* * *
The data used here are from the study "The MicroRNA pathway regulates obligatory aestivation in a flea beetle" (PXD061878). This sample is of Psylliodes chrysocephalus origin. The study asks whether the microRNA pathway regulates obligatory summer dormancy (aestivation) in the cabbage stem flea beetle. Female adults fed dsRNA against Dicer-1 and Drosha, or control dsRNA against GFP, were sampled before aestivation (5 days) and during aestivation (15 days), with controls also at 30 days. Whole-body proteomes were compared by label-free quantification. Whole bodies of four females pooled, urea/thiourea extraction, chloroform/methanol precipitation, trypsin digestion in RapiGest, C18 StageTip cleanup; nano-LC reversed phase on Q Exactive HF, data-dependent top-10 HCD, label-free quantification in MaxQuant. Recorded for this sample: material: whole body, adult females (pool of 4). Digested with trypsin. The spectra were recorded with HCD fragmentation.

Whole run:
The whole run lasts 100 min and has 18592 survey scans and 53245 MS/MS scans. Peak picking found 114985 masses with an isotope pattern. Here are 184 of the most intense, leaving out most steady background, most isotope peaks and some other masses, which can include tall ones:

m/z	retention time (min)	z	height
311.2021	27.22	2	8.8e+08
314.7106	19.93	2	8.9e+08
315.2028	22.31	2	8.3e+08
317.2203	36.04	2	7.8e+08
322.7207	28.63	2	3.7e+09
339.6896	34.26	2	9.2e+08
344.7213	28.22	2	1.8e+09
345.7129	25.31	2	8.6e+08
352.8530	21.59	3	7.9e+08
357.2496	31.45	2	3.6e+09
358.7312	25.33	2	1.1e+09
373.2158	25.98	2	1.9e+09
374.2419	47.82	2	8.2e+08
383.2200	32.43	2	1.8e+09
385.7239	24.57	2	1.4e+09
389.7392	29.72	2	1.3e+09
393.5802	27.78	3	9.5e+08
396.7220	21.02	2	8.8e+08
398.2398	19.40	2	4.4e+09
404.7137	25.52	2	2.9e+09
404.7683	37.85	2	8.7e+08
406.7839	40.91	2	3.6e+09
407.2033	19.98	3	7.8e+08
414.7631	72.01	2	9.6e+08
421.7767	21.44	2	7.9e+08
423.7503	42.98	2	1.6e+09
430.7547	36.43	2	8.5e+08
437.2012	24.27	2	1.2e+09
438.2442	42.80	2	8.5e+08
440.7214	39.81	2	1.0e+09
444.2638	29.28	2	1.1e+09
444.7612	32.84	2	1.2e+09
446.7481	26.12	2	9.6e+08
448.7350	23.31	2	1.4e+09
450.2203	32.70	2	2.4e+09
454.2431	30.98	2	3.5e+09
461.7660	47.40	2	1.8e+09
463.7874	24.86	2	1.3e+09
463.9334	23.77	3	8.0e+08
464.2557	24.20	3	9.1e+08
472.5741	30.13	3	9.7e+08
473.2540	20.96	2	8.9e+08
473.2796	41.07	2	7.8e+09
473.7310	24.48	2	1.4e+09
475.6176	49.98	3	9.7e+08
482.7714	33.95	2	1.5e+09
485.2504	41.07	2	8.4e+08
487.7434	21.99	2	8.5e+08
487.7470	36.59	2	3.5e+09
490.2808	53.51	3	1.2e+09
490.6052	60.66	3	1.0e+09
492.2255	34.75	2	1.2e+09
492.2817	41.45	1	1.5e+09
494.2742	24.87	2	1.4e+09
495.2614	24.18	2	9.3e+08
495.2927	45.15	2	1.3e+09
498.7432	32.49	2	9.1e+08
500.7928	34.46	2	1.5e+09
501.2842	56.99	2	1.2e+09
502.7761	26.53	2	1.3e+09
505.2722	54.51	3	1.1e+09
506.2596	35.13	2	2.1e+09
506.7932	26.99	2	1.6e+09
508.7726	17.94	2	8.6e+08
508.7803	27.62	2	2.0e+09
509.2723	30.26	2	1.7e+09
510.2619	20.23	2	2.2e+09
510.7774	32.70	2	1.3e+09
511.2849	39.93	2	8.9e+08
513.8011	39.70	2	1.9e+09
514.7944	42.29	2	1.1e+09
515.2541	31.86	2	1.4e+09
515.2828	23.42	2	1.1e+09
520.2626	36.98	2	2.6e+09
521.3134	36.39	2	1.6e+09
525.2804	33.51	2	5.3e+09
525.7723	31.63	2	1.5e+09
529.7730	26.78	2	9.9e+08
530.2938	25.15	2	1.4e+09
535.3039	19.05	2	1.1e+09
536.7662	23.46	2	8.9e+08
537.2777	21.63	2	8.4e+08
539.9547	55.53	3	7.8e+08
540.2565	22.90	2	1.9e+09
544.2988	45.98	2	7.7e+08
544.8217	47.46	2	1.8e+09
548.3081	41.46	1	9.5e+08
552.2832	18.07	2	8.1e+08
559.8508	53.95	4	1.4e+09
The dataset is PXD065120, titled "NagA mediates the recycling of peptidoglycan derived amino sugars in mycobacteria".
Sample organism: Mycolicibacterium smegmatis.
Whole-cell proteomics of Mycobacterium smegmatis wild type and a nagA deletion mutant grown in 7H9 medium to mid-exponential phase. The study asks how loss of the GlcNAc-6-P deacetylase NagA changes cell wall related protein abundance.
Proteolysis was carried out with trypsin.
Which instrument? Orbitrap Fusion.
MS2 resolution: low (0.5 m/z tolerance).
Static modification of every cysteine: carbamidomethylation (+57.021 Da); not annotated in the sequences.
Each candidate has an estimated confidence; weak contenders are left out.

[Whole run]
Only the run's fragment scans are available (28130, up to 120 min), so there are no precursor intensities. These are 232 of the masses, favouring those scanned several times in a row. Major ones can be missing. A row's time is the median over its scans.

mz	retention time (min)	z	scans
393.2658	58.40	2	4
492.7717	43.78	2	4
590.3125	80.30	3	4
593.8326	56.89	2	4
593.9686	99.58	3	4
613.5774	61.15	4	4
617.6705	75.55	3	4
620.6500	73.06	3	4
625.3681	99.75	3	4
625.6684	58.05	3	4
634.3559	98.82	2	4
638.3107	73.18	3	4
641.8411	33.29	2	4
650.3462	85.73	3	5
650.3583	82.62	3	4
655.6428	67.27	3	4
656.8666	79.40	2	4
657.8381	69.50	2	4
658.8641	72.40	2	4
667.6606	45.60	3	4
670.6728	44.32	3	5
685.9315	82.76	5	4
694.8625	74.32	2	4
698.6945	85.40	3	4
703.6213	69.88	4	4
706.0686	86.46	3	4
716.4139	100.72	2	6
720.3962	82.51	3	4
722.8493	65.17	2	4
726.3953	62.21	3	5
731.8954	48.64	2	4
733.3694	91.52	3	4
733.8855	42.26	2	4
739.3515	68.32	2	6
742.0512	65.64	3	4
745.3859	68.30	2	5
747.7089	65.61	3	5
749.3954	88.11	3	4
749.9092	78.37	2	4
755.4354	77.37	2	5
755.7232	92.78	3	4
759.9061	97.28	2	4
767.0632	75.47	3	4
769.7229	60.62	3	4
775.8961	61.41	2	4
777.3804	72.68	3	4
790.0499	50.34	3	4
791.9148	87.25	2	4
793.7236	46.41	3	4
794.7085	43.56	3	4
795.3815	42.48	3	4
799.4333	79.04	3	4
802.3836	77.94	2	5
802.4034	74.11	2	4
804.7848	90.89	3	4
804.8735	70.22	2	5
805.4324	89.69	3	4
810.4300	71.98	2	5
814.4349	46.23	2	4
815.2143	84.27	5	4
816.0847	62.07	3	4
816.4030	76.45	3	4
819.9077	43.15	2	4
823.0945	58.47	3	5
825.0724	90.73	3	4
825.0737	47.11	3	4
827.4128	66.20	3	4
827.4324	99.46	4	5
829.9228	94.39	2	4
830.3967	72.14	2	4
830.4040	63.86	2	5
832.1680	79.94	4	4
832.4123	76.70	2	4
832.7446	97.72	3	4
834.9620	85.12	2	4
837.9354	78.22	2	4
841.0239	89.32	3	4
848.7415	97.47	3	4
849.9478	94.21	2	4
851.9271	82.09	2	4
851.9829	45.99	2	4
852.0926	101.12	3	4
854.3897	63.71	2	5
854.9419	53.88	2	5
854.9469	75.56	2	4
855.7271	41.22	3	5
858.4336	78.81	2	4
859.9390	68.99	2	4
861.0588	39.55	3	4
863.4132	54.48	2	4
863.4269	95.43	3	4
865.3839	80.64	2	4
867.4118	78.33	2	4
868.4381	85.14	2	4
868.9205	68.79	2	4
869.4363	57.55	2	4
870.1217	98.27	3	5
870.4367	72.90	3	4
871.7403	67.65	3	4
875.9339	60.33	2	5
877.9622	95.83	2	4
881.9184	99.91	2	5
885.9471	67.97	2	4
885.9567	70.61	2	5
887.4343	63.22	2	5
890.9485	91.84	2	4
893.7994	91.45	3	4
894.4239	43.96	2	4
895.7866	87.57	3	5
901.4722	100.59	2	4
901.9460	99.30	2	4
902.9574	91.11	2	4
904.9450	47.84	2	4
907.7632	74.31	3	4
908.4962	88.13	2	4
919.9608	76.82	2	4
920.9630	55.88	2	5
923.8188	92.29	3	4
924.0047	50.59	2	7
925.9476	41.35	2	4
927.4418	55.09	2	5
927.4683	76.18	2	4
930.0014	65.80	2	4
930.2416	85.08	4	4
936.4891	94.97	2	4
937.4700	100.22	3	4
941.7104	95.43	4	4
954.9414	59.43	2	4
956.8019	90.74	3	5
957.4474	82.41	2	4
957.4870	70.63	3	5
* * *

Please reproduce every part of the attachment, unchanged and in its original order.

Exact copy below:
The data used here are from the study "The MicroRNA pathway regulates obligatory aestivation in a flea beetle" (PXD061878). This sample is of Psylliodes chrysocephalus origin. The study asks whether the microRNA pathway regulates obligatory summer dormancy (aestivation) in the cabbage stem flea beetle. Female adults fed dsRNA against Dicer-1 and Drosha, or control dsRNA against GFP, were sampled before aestivation (5 days) and during aestivation (15 days), with controls also at 30 days. Whole-body proteomes were compared by label-free quantification. Whole bodies of four females pooled, urea/thiourea extraction, chloroform/methanol precipitation, trypsin digestion in RapiGest, C18 StageTip cleanup; nano-LC reversed phase on Q Exactive HF, data-dependent top-10 HCD, label-free quantification in MaxQuant. Recorded for this sample: material: whole body, adult females (pool of 4). Digested with trypsin. The spectra were recorded with HCD fragmentation.

Whole run:
The whole run lasts 100 min and has 18592 survey scans and 53245 MS/MS scans. Peak picking found 114985 masses with an isotope pattern. Here are 184 of the most intense, leaving out most steady background, most isotope peaks and some other masses, which can include tall ones:

m/z	retention time (min)	z	height
311.2021	27.22	2	8.8e+08
314.7106	19.93	2	8.9e+08
315.2028	22.31	2	8.3e+08
317.2203	36.04	2	7.8e+08
322.7207	28.63	2	3.7e+09
339.6896	34.26	2	9.2e+08
344.7213	28.22	2	1.8e+09
345.7129	25.31	2	8.6e+08
352.8530	21.59	3	7.9e+08
357.2496	31.45	2	3.6e+09
358.7312	25.33	2	1.1e+09
373.2158	25.98	2	1.9e+09
374.2419	47.82	2	8.2e+08
383.2200	32.43	2	1.8e+09
385.7239	24.57	2	1.4e+09
389.7392	29.72	2	1.3e+09
393.5802	27.78	3	9.5e+08
396.7220	21.02	2	8.8e+08
398.2398	19.40	2	4.4e+09
404.7137	25.52	2	2.9e+09
404.7683	37.85	2	8.7e+08
406.7839	40.91	2	3.6e+09
407.2033	19.98	3	7.8e+08
414.7631	72.01	2	9.6e+08
421.7767	21.44	2	7.9e+08
423.7503	42.98	2	1.6e+09
430.7547	36.43	2	8.5e+08
437.2012	24.27	2	1.2e+09
438.2442	42.80	2	8.5e+08
440.7214	39.81	2	1.0e+09
444.2638	29.28	2	1.1e+09
444.7612	32.84	2	1.2e+09
446.7481	26.12	2	9.6e+08
448.7350	23.31	2	1.4e+09
450.2203	32.70	2	2.4e+09
454.2431	30.98	2	3.5e+09
461.7660	47.40	2	1.8e+09
463.7874	24.86	2	1.3e+09
463.9334	23.77	3	8.0e+08
464.2557	24.20	3	9.1e+08
472.5741	30.13	3	9.7e+08
473.2540	20.96	2	8.9e+08
473.2796	41.07	2	7.8e+09
473.7310	24.48	2	1.4e+09
475.6176	49.98	3	9.7e+08
482.7714	33.95	2	1.5e+09
485.2504	41.07	2	8.4e+08
487.7434	21.99	2	8.5e+08
487.7470	36.59	2	3.5e+09
490.2808	53.51	3	1.2e+09
490.6052	60.66	3	1.0e+09
492.2255	34.75	2	1.2e+09
492.2817	41.45	1	1.5e+09
494.2742	24.87	2	1.4e+09
495.2614	24.18	2	9.3e+08
495.2927	45.15	2	1.3e+09
498.7432	32.49	2	9.1e+08
500.7928	34.46	2	1.5e+09
501.2842	56.99	2	1.2e+09
502.7761	26.53	2	1.3e+09
505.2722	54.51	3	1.1e+09
506.2596	35.13	2	2.1e+09
506.7932	26.99	2	1.6e+09
508.7726	17.94	2	8.6e+08
508.7803	27.62	2	2.0e+09
509.2723	30.26	2	1.7e+09
510.2619	20.23	2	2.2e+09
510.7774	32.70	2	1.3e+09
511.2849	39.93	2	8.9e+08
513.8011	39.70	2	1.9e+09
514.7944	42.29	2	1.1e+09
515.2541	31.86	2	1.4e+09
515.2828	23.42	2	1.1e+09
520.2626	36.98	2	2.6e+09
521.3134	36.39	2	1.6e+09
525.2804	33.51	2	5.3e+09
525.7723	31.63	2	1.5e+09
529.7730	26.78	2	9.9e+08
530.2938	25.15	2	1.4e+09
535.3039	19.05	2	1.1e+09
536.7662	23.46	2	8.9e+08
537.2777	21.63	2	8.4e+08
539.9547	55.53	3	7.8e+08
540.2565	22.90	2	1.9e+09
544.2988	45.98	2	7.7e+08
544.8217	47.46	2	1.8e+09
548.3081	41.46	1	9.5e+08
552.2832	18.07	2	8.1e+08
559.8508	53.95	4	1.4e+09
The dataset is PXD065120, titled "NagA mediates the recycling of peptidoglycan derived amino sugars in mycobacteria".
Sample organism: Mycolicibacterium smegmatis.
Whole-cell proteomics of Mycobacterium smegmatis wild type and a nagA deletion mutant grown in 7H9 medium to mid-exponential phase. The study asks how loss of the GlcNAc-6-P deacetylase NagA changes cell wall related protein abundance.
Proteolysis was carried out with trypsin.
Which instrument? Orbitrap Fusion.
MS2 resolution: low (0.5 m/z tolerance).
Static modification of every cysteine: carbamidomethylation (+57.021 Da); not annotated in the sequences.
Each candidate has an estimated confidence; weak contenders are left out.

[Whole run]
Only the run's fragment scans are available (28130, up to 120 min), so there are no precursor intensities. These are 232 of the masses, favouring those scanned several times in a row. Major ones can be missing. A row's time is the median over its scans.

mz	retention time (min)	z	scans
393.2658	58.40	2	4
492.7717	43.78	2	4
590.3125	80.30	3	4
593.8326	56.89	2	4
593.9686	99.58	3	4
613.5774	61.15	4	4
617.6705	75.55	3	4
620.6500	73.06	3	4
625.3681	99.75	3	4
625.6684	58.05	3	4
634.3559	98.82	2	4
638.3107	73.18	3	4
641.8411	33.29	2	4
650.3462	85.73	3	5
650.3583	82.62	3	4
655.6428	67.27	3	4
656.8666	79.40	2	4
657.8381	69.50	2	4
658.8641	72.40	2	4
667.6606	45.60	3	4
670.6728	44.32	3	5
685.9315	82.76	5	4
694.8625	74.32	2	4
698.6945	85.40	3	4
703.6213	69.88	4	4
706.0686	86.46	3	4
716.4139	100.72	2	6
720.3962	82.51	3	4
722.8493	65.17	2	4
726.3953	62.21	3	5
731.8954	48.64	2	4
733.3694	91.52	3	4
733.8855	42.26	2	4
739.3515	68.32	2	6
742.0512	65.64	3	4
745.3859	68.30	2	5
747.7089	65.61	3	5
749.3954	88.11	3	4
749.9092	78.37	2	4
755.4354	77.37	2	5
755.7232	92.78	3	4
759.9061	97.28	2	4
767.0632	75.47	3	4
769.7229	60.62	3	4
775.8961	61.41	2	4
777.3804	72.68	3	4
790.0499	50.34	3	4
791.9148	87.25	2	4
793.7236	46.41	3	4
794.7085	43.56	3	4
795.3815	42.48	3	4
799.4333	79.04	3	4
802.3836	77.94	2	5
802.4034	74.11	2	4
804.7848	90.89	3	4
804.8735	70.22	2	5
805.4324	89.69	3	4
810.4300	71.98	2	5
814.4349	46.23	2	4
815.2143	84.27	5	4
816.0847	62.07	3	4
816.4030	76.45	3	4
819.9077	43.15	2	4
823.0945	58.47	3	5
825.0724	90.73	3	4
825.0737	47.11	3	4
827.4128	66.20	3	4
827.4324	99.46	4	5
829.9228	94.39	2	4
830.3967	72.14	2	4
830.4040	63.86	2	5
832.1680	79.94	4	4
832.4123	76.70	2	4
832.7446	97.72	3	4
834.9620	85.12	2	4
837.9354	78.22	2	4
841.0239	89.32	3	4
848.7415	97.47	3	4
849.9478	94.21	2	4
851.9271	82.09	2	4
851.9829	45.99	2	4
852.0926	101.12	3	4
854.3897	63.71	2	5
854.9419	53.88	2	5
854.9469	75.56	2	4
855.7271	41.22	3	5
858.4336	78.81	2	4
859.9390	68.99	2	4
861.0588	39.55	3	4
863.4132	54.48	2	4
863.4269	95.43	3	4
865.3839	80.64	2	4
867.4118	78.33	2	4
868.4381	85.14	2	4
868.9205	68.79	2	4
869.4363	57.55	2	4
870.1217	98.27	3	5
870.4367	72.90	3	4
871.7403	67.65	3	4
875.9339	60.33	2	5
877.9622	95.83	2	4
881.9184	99.91	2	5
885.9471	67.97	2	4
885.9567	70.61	2	5
887.4343	63.22	2	5
890.9485	91.84	2	4
893.7994	91.45	3	4
894.4239	43.96	2	4
895.7866	87.57	3	5
901.4722	100.59	2	4
901.9460	99.30	2	4
902.9574	91.11	2	4
904.9450	47.84	2	4
907.7632	74.31	3	4
908.4962	88.13	2	4
919.9608	76.82	2	4
920.9630	55.88	2	5
923.8188	92.29	3	4
924.0047	50.59	2	7
925.9476	41.35	2	4
927.4418	55.09	2	5
927.4683	76.18	2	4
930.0014	65.80	2	4
930.2416	85.08	4	4
936.4891	94.97	2	4
937.4700	100.22	3	4
941.7104	95.43	4	4
954.9414	59.43	2	4
956.8019	90.74	3	5
957.4474	82.41	2	4
957.4870	70.63	3	5